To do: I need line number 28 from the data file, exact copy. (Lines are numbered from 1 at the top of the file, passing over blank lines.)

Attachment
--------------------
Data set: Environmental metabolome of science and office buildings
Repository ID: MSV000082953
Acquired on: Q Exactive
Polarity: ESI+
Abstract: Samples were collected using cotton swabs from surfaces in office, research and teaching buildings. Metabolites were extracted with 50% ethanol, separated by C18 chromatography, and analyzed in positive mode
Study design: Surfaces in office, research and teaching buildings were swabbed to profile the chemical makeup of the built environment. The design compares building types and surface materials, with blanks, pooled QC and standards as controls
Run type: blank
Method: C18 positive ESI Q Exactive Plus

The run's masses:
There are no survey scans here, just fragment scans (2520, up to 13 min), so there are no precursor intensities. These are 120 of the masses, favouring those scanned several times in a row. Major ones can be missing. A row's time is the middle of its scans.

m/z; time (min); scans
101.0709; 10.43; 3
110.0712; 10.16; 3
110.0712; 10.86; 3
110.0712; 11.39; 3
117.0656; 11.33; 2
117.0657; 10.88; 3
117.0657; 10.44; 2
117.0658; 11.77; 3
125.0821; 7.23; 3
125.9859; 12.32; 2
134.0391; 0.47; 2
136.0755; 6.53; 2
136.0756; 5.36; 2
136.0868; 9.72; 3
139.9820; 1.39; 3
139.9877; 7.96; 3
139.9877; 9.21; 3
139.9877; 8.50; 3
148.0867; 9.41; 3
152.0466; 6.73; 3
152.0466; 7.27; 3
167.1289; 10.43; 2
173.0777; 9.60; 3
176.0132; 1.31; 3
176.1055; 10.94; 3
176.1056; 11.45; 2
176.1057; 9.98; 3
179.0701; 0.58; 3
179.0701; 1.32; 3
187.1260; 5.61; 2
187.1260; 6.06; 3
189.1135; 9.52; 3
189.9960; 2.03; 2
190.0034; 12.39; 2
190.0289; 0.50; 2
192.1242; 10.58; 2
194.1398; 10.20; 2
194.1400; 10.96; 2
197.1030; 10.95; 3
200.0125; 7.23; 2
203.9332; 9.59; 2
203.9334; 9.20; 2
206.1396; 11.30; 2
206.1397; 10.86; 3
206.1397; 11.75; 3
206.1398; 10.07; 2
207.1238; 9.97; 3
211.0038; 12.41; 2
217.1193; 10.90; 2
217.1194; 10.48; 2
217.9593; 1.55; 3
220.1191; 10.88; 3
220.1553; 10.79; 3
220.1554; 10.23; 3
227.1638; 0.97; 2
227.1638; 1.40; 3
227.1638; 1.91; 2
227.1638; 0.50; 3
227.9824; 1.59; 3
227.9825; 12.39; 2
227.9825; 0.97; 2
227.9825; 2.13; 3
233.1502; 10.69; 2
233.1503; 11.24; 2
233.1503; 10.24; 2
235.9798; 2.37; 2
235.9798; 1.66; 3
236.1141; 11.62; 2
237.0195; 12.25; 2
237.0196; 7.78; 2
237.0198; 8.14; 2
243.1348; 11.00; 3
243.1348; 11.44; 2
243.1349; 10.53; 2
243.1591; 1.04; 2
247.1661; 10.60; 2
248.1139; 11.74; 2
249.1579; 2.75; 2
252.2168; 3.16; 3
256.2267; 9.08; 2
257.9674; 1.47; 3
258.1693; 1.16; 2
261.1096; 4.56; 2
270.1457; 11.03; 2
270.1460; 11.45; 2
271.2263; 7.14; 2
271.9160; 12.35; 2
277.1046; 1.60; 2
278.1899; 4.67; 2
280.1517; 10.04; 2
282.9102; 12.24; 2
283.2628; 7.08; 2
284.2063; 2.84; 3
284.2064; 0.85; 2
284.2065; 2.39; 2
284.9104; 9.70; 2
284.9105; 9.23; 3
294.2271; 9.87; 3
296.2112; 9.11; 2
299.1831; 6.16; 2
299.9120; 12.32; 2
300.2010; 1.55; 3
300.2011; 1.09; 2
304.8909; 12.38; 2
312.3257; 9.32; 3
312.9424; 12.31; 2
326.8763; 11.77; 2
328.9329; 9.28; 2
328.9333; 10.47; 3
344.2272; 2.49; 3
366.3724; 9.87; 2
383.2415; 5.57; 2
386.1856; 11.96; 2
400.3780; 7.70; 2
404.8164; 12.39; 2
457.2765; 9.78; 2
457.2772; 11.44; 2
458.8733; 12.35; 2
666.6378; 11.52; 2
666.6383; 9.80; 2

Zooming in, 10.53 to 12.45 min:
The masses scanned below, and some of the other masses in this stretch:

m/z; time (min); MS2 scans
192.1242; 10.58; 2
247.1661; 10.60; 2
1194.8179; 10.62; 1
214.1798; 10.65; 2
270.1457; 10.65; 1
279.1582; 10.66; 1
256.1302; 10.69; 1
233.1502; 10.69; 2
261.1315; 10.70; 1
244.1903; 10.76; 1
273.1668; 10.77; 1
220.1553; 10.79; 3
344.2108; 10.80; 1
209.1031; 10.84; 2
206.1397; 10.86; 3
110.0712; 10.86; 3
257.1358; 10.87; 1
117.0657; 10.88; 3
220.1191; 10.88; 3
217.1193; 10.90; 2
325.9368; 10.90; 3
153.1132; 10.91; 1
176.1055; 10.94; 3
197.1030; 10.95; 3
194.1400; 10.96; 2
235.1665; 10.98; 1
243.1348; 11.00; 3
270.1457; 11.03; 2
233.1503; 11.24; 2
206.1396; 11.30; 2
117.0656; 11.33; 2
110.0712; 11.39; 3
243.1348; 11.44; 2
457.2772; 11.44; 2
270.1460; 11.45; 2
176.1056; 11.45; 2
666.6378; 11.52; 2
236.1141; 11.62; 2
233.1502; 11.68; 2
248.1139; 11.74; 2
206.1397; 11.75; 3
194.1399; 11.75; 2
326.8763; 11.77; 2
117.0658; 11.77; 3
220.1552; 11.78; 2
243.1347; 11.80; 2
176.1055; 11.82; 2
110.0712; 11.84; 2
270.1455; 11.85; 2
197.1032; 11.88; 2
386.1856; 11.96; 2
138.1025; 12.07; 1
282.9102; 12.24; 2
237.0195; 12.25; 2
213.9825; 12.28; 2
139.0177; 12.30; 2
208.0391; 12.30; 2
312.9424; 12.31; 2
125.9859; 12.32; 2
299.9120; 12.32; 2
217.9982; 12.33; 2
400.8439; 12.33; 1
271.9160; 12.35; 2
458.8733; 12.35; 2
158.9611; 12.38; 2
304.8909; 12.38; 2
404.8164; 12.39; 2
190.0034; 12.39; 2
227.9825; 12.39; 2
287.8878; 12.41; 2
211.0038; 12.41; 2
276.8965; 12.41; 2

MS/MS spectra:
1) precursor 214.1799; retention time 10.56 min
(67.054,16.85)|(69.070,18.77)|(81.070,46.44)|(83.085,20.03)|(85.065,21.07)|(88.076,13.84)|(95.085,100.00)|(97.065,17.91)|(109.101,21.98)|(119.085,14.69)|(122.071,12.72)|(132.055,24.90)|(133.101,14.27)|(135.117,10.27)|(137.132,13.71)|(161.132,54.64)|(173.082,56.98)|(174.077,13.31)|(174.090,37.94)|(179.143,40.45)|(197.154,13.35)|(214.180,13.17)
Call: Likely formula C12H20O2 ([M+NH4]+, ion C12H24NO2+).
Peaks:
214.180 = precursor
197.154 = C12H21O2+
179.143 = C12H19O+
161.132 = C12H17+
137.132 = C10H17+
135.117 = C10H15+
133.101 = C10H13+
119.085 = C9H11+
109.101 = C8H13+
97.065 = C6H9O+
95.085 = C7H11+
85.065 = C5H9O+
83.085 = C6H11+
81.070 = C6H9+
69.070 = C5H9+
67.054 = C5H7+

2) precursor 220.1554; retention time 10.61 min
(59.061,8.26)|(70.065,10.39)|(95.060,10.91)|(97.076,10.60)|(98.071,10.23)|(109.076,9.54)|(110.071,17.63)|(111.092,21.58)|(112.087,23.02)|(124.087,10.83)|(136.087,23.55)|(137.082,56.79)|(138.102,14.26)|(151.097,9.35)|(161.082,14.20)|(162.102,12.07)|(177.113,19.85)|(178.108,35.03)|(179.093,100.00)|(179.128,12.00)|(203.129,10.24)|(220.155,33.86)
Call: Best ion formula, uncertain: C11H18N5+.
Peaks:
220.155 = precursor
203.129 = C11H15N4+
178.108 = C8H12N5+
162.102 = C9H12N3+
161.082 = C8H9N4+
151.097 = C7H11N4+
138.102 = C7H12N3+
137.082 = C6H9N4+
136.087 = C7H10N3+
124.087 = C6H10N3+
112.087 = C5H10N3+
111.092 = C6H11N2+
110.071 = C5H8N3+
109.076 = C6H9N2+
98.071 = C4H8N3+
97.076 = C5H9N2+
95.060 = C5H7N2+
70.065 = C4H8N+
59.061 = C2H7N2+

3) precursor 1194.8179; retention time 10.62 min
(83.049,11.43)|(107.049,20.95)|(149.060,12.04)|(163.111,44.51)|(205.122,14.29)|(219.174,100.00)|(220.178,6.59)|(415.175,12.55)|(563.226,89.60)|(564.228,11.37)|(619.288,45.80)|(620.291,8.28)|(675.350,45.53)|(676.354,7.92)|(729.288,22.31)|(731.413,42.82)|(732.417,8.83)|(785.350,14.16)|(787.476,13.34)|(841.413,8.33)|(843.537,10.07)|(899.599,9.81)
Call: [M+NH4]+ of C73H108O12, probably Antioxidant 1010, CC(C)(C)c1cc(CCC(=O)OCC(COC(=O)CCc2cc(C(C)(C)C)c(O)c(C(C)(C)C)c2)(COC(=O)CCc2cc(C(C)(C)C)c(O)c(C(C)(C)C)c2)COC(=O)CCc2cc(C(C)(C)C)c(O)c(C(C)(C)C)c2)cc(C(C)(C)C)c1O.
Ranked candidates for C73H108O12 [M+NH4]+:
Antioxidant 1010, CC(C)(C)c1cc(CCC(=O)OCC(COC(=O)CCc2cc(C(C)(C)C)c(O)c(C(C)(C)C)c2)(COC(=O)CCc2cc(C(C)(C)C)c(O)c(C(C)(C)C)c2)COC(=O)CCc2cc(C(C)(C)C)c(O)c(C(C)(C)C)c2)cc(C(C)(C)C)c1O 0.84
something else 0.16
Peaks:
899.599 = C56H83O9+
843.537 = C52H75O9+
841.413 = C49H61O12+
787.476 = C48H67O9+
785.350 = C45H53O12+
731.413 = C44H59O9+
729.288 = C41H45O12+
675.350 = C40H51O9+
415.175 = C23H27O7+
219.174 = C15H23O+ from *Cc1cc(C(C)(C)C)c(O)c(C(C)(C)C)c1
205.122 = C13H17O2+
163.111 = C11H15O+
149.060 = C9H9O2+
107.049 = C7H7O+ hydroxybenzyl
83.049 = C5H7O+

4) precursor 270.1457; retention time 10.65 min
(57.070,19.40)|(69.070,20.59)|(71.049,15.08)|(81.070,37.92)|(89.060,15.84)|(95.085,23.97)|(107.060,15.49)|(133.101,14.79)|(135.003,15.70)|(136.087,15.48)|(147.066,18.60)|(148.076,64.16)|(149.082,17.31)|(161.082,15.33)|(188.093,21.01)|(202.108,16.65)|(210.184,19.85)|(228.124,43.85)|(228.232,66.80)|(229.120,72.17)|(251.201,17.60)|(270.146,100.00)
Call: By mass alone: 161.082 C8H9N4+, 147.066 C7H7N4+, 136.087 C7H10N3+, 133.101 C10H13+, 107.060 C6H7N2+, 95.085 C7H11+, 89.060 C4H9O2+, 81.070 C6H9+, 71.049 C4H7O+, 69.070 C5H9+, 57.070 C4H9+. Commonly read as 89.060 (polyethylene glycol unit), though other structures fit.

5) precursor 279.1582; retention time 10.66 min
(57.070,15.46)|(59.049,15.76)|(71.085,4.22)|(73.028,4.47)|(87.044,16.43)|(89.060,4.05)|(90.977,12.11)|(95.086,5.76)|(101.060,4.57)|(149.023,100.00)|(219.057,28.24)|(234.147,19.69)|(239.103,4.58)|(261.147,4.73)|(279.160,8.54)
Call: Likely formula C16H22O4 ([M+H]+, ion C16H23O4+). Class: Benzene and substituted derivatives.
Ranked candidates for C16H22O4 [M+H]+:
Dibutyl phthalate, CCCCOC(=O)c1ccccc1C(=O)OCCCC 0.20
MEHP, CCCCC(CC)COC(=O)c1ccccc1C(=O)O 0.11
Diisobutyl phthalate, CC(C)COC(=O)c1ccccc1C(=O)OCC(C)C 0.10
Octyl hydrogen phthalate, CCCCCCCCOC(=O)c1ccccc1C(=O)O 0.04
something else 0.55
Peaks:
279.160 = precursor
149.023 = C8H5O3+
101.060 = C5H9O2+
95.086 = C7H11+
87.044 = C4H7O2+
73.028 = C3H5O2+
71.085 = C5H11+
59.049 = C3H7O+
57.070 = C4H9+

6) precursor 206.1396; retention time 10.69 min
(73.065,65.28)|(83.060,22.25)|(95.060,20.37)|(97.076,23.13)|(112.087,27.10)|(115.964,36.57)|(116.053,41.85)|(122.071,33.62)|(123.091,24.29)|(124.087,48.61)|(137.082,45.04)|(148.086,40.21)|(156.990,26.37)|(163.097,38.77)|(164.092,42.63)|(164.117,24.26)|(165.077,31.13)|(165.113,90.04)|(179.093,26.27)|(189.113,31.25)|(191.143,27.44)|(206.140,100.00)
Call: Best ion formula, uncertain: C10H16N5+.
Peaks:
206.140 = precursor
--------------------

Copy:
139.9877; 9.21; 3